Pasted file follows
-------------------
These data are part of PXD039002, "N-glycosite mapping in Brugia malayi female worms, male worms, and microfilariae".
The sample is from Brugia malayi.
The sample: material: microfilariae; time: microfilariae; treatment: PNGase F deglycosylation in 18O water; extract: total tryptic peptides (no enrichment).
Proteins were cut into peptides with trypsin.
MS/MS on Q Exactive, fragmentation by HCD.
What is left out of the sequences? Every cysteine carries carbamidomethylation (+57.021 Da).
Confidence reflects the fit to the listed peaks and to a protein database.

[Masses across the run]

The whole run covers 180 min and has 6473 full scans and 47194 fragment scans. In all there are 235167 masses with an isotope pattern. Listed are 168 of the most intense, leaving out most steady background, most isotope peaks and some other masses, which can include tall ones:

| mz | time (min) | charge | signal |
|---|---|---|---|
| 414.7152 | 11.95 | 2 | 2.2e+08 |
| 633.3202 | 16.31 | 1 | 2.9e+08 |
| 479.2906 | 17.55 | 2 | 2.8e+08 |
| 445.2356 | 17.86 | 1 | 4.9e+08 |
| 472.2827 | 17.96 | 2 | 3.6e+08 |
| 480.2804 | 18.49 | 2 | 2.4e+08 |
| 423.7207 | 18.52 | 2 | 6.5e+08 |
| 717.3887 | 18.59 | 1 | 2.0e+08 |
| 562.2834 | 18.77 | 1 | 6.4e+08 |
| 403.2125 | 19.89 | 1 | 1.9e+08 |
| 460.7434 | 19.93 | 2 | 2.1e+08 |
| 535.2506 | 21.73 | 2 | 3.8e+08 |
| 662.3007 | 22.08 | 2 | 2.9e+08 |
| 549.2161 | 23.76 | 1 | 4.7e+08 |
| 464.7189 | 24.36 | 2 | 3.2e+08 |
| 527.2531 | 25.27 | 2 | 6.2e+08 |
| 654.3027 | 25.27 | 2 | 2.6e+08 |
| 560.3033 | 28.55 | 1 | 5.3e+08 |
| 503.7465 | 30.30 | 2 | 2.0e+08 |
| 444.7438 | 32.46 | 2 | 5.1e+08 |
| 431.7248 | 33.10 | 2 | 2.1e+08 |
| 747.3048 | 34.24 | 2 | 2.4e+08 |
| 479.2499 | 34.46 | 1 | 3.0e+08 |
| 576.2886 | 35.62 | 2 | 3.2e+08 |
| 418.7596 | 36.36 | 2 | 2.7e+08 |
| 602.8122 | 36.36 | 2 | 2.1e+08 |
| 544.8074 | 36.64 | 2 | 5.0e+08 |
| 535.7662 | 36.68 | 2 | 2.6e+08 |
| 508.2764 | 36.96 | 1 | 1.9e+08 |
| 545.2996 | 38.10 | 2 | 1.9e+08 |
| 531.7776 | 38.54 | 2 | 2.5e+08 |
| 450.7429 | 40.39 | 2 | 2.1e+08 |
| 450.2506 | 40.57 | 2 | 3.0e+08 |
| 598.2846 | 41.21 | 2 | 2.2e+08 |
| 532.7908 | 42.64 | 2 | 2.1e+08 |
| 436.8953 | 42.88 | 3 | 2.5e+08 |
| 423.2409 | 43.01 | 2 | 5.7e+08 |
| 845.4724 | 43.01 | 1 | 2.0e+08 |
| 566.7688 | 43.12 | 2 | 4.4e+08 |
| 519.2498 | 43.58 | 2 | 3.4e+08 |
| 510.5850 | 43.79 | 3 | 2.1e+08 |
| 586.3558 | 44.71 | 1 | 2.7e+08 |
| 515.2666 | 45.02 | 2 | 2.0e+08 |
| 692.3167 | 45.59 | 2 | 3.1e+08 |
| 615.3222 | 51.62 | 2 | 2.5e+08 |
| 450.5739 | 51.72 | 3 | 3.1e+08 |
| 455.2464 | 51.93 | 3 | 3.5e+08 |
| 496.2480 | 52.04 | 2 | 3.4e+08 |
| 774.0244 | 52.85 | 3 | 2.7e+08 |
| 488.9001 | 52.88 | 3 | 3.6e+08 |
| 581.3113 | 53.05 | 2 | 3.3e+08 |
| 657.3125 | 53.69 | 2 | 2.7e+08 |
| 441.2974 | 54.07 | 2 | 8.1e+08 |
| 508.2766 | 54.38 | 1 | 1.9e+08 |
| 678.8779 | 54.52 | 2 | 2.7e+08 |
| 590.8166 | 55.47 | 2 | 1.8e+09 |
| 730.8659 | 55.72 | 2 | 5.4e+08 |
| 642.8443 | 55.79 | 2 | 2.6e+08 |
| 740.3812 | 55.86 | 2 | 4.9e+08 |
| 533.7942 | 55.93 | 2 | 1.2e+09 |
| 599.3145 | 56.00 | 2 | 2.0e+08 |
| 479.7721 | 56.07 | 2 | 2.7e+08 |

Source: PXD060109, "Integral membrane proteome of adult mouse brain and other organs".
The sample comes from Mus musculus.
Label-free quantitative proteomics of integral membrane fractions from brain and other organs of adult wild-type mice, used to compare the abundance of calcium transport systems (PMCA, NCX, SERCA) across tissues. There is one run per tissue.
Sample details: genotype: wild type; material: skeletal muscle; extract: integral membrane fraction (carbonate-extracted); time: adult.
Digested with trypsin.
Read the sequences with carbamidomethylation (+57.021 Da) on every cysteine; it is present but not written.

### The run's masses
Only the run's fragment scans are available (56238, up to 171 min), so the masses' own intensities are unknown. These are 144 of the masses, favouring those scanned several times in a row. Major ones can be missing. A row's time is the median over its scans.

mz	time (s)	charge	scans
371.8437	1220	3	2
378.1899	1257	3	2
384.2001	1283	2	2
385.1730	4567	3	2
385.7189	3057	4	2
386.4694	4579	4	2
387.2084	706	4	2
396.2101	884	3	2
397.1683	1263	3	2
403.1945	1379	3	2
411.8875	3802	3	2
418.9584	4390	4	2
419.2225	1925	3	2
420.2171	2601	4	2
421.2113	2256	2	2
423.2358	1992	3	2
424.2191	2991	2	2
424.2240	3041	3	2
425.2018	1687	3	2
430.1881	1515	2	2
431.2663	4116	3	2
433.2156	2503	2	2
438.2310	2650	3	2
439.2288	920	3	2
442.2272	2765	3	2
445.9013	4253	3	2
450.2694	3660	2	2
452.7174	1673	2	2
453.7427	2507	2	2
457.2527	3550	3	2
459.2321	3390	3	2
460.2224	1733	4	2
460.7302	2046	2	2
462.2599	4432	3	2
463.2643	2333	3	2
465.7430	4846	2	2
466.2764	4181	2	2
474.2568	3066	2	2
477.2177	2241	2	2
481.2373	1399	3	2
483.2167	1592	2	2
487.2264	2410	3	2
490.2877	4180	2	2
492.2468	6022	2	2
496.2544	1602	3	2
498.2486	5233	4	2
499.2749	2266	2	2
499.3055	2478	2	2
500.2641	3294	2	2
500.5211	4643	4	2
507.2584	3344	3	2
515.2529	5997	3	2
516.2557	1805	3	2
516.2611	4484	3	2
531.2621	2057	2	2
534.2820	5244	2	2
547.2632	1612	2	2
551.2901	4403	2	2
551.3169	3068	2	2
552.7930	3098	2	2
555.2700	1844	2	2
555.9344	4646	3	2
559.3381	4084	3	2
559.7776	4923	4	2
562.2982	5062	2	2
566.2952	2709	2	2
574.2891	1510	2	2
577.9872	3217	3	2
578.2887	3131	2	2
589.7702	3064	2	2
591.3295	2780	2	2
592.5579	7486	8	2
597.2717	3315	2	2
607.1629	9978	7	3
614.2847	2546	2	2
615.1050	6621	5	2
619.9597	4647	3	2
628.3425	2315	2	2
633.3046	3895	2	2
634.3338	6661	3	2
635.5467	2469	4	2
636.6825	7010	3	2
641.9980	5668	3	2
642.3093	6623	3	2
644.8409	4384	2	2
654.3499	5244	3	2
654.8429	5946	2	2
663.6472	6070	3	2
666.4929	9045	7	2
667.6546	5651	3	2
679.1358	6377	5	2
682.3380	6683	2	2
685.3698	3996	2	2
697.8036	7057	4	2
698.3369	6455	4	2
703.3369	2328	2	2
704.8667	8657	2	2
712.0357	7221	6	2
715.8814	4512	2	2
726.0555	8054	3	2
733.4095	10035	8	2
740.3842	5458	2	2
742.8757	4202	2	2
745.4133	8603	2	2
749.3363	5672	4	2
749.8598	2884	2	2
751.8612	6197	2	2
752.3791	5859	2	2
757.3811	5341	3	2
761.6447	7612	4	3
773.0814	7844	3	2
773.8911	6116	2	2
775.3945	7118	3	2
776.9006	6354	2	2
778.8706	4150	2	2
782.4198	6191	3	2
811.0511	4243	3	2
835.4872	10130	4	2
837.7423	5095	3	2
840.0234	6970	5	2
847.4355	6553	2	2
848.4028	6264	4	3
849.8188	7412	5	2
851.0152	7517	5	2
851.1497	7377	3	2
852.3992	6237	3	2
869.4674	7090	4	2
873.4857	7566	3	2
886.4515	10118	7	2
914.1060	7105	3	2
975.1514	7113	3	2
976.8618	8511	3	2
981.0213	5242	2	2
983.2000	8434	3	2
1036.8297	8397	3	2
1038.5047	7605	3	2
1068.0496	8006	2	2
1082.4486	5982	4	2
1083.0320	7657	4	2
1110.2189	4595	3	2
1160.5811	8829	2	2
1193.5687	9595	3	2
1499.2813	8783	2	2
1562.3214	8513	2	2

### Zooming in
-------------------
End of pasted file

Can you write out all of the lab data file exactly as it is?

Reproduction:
These data are part of PXD039002, "N-glycosite mapping in Brugia malayi female worms, male worms, and microfilariae".
The sample is from Brugia malayi.
The sample: material: microfilariae; time: microfilariae; treatment: PNGase F deglycosylation in 18O water; extract: total tryptic peptides (no enrichment).
Proteins were cut into peptides with trypsin.
MS/MS on Q Exactive, fragmentation by HCD.
What is left out of the sequences? Every cysteine carries carbamidomethylation (+57.021 Da).
Confidence reflects the fit to the listed peaks and to a protein database.

[Masses across the run]

The whole run covers 180 min and has 6473 full scans and 47194 fragment scans. In all there are 235167 masses with an isotope pattern. Listed are 168 of the most intense, leaving out most steady background, most isotope peaks and some other masses, which can include tall ones:

| mz | time (min) | charge | signal |
|---|---|---|---|
| 414.7152 | 11.95 | 2 | 2.2e+08 |
| 633.3202 | 16.31 | 1 | 2.9e+08 |
| 479.2906 | 17.55 | 2 | 2.8e+08 |
| 445.2356 | 17.86 | 1 | 4.9e+08 |
| 472.2827 | 17.96 | 2 | 3.6e+08 |
| 480.2804 | 18.49 | 2 | 2.4e+08 |
| 423.7207 | 18.52 | 2 | 6.5e+08 |
| 717.3887 | 18.59 | 1 | 2.0e+08 |
| 562.2834 | 18.77 | 1 | 6.4e+08 |
| 403.2125 | 19.89 | 1 | 1.9e+08 |
| 460.7434 | 19.93 | 2 | 2.1e+08 |
| 535.2506 | 21.73 | 2 | 3.8e+08 |
| 662.3007 | 22.08 | 2 | 2.9e+08 |
| 549.2161 | 23.76 | 1 | 4.7e+08 |
| 464.7189 | 24.36 | 2 | 3.2e+08 |
| 527.2531 | 25.27 | 2 | 6.2e+08 |
| 654.3027 | 25.27 | 2 | 2.6e+08 |
| 560.3033 | 28.55 | 1 | 5.3e+08 |
| 503.7465 | 30.30 | 2 | 2.0e+08 |
| 444.7438 | 32.46 | 2 | 5.1e+08 |
| 431.7248 | 33.10 | 2 | 2.1e+08 |
| 747.3048 | 34.24 | 2 | 2.4e+08 |
| 479.2499 | 34.46 | 1 | 3.0e+08 |
| 576.2886 | 35.62 | 2 | 3.2e+08 |
| 418.7596 | 36.36 | 2 | 2.7e+08 |
| 602.8122 | 36.36 | 2 | 2.1e+08 |
| 544.8074 | 36.64 | 2 | 5.0e+08 |
| 535.7662 | 36.68 | 2 | 2.6e+08 |
| 508.2764 | 36.96 | 1 | 1.9e+08 |
| 545.2996 | 38.10 | 2 | 1.9e+08 |
| 531.7776 | 38.54 | 2 | 2.5e+08 |
| 450.7429 | 40.39 | 2 | 2.1e+08 |
| 450.2506 | 40.57 | 2 | 3.0e+08 |
| 598.2846 | 41.21 | 2 | 2.2e+08 |
| 532.7908 | 42.64 | 2 | 2.1e+08 |
| 436.8953 | 42.88 | 3 | 2.5e+08 |
| 423.2409 | 43.01 | 2 | 5.7e+08 |
| 845.4724 | 43.01 | 1 | 2.0e+08 |
| 566.7688 | 43.12 | 2 | 4.4e+08 |
| 519.2498 | 43.58 | 2 | 3.4e+08 |
| 510.5850 | 43.79 | 3 | 2.1e+08 |
| 586.3558 | 44.71 | 1 | 2.7e+08 |
| 515.2666 | 45.02 | 2 | 2.0e+08 |
| 692.3167 | 45.59 | 2 | 3.1e+08 |
| 615.3222 | 51.62 | 2 | 2.5e+08 |
| 450.5739 | 51.72 | 3 | 3.1e+08 |
| 455.2464 | 51.93 | 3 | 3.5e+08 |
| 496.2480 | 52.04 | 2 | 3.4e+08 |
| 774.0244 | 52.85 | 3 | 2.7e+08 |
| 488.9001 | 52.88 | 3 | 3.6e+08 |
| 581.3113 | 53.05 | 2 | 3.3e+08 |
| 657.3125 | 53.69 | 2 | 2.7e+08 |
| 441.2974 | 54.07 | 2 | 8.1e+08 |
| 508.2766 | 54.38 | 1 | 1.9e+08 |
| 678.8779 | 54.52 | 2 | 2.7e+08 |
| 590.8166 | 55.47 | 2 | 1.8e+09 |
| 730.8659 | 55.72 | 2 | 5.4e+08 |
| 642.8443 | 55.79 | 2 | 2.6e+08 |
| 740.3812 | 55.86 | 2 | 4.9e+08 |
| 533.7942 | 55.93 | 2 | 1.2e+09 |
| 599.3145 | 56.00 | 2 | 2.0e+08 |
| 479.7721 | 56.07 | 2 | 2.7e+08 |

Source: PXD060109, "Integral membrane proteome of adult mouse brain and other organs".
The sample comes from Mus musculus.
Label-free quantitative proteomics of integral membrane fractions from brain and other organs of adult wild-type mice, used to compare the abundance of calcium transport systems (PMCA, NCX, SERCA) across tissues. There is one run per tissue.
Sample details: genotype: wild type; material: skeletal muscle; extract: integral membrane fraction (carbonate-extracted); time: adult.
Digested with trypsin.
Read the sequences with carbamidomethylation (+57.021 Da) on every cysteine; it is present but not written.

### The run's masses
Only the run's fragment scans are available (56238, up to 171 min), so the masses' own intensities are unknown. These are 144 of the masses, favouring those scanned several times in a row. Major ones can be missing. A row's time is the median over its scans.

mz	time (s)	charge	scans
371.8437	1220	3	2
378.1899	1257	3	2
384.2001	1283	2	2
385.1730	4567	3	2
385.7189	3057	4	2
386.4694	4579	4	2
387.2084	706	4	2
396.2101	884	3	2
397.1683	1263	3	2
403.1945	1379	3	2
411.8875	3802	3	2
418.9584	4390	4	2
419.2225	1925	3	2
420.2171	2601	4	2
421.2113	2256	2	2
423.2358	1992	3	2
424.2191	2991	2	2
424.2240	3041	3	2
425.2018	1687	3	2
430.1881	1515	2	2
431.2663	4116	3	2
433.2156	2503	2	2
438.2310	2650	3	2
439.2288	920	3	2
442.2272	2765	3	2
445.9013	4253	3	2
450.2694	3660	2	2
452.7174	1673	2	2
453.7427	2507	2	2
457.2527	3550	3	2
459.2321	3390	3	2
460.2224	1733	4	2
460.7302	2046	2	2
462.2599	4432	3	2
463.2643	2333	3	2
465.7430	4846	2	2
466.2764	4181	2	2
474.2568	3066	2	2
477.2177	2241	2	2
481.2373	1399	3	2
483.2167	1592	2	2
487.2264	2410	3	2
490.2877	4180	2	2
492.2468	6022	2	2
496.2544	1602	3	2
498.2486	5233	4	2
499.2749	2266	2	2
499.3055	2478	2	2
500.2641	3294	2	2
500.5211	4643	4	2
507.2584	3344	3	2
515.2529	5997	3	2
516.2557	1805	3	2
516.2611	4484	3	2
531.2621	2057	2	2
534.2820	5244	2	2
547.2632	1612	2	2
551.2901	4403	2	2
551.3169	3068	2	2
552.7930	3098	2	2
555.2700	1844	2	2
555.9344	4646	3	2
559.3381	4084	3	2
559.7776	4923	4	2
562.2982	5062	2	2
566.2952	2709	2	2
574.2891	1510	2	2
577.9872	3217	3	2
578.2887	3131	2	2
589.7702	3064	2	2
591.3295	2780	2	2
592.5579	7486	8	2
597.2717	3315	2	2
607.1629	9978	7	3
614.2847	2546	2	2
615.1050	6621	5	2
619.9597	4647	3	2
628.3425	2315	2	2
633.3046	3895	2	2
634.3338	6661	3	2
635.5467	2469	4	2
636.6825	7010	3	2
641.9980	5668	3	2
642.3093	6623	3	2
644.8409	4384	2	2
654.3499	5244	3	2
654.8429	5946	2	2
663.6472	6070	3	2
666.4929	9045	7	2
667.6546	5651	3	2
679.1358	6377	5	2
682.3380	6683	2	2
685.3698	3996	2	2
697.8036	7057	4	2
698.3369	6455	4	2
703.3369	2328	2	2
704.8667	8657	2	2
712.0357	7221	6	2
715.8814	4512	2	2
726.0555	8054	3	2
733.4095	10035	8	2
740.3842	5458	2	2
742.8757	4202	2	2
745.4133	8603	2	2
749.3363	5672	4	2
749.8598	2884	2	2
751.8612	6197	2	2
752.3791	5859	2	2
757.3811	5341	3	2
761.6447	7612	4	3
773.0814	7844	3	2
773.8911	6116	2	2
775.3945	7118	3	2
776.9006	6354	2	2
778.8706	4150	2	2
782.4198	6191	3	2
811.0511	4243	3	2
835.4872	10130	4	2
837.7423	5095	3	2
840.0234	6970	5	2
847.4355	6553	2	2
848.4028	6264	4	3
849.8188	7412	5	2
851.0152	7517	5	2
851.1497	7377	3	2
852.3992	6237	3	2
869.4674	7090	4	2
873.4857	7566	3	2
886.4515	10118	7	2
914.1060	7105	3	2
975.1514	7113	3	2
976.8618	8511	3	2
981.0213	5242	2	2
983.2000	8434	3	2
1036.8297	8397	3	2
1038.5047	7605	3	2
1068.0496	8006	2	2
1082.4486	5982	4	2
1083.0320	7657	4	2
1110.2189	4595	3	2
1160.5811	8829	2	2
1193.5687	9595	3	2
1499.2813	8783	2	2
1562.3214	8513	2	2

### Zooming in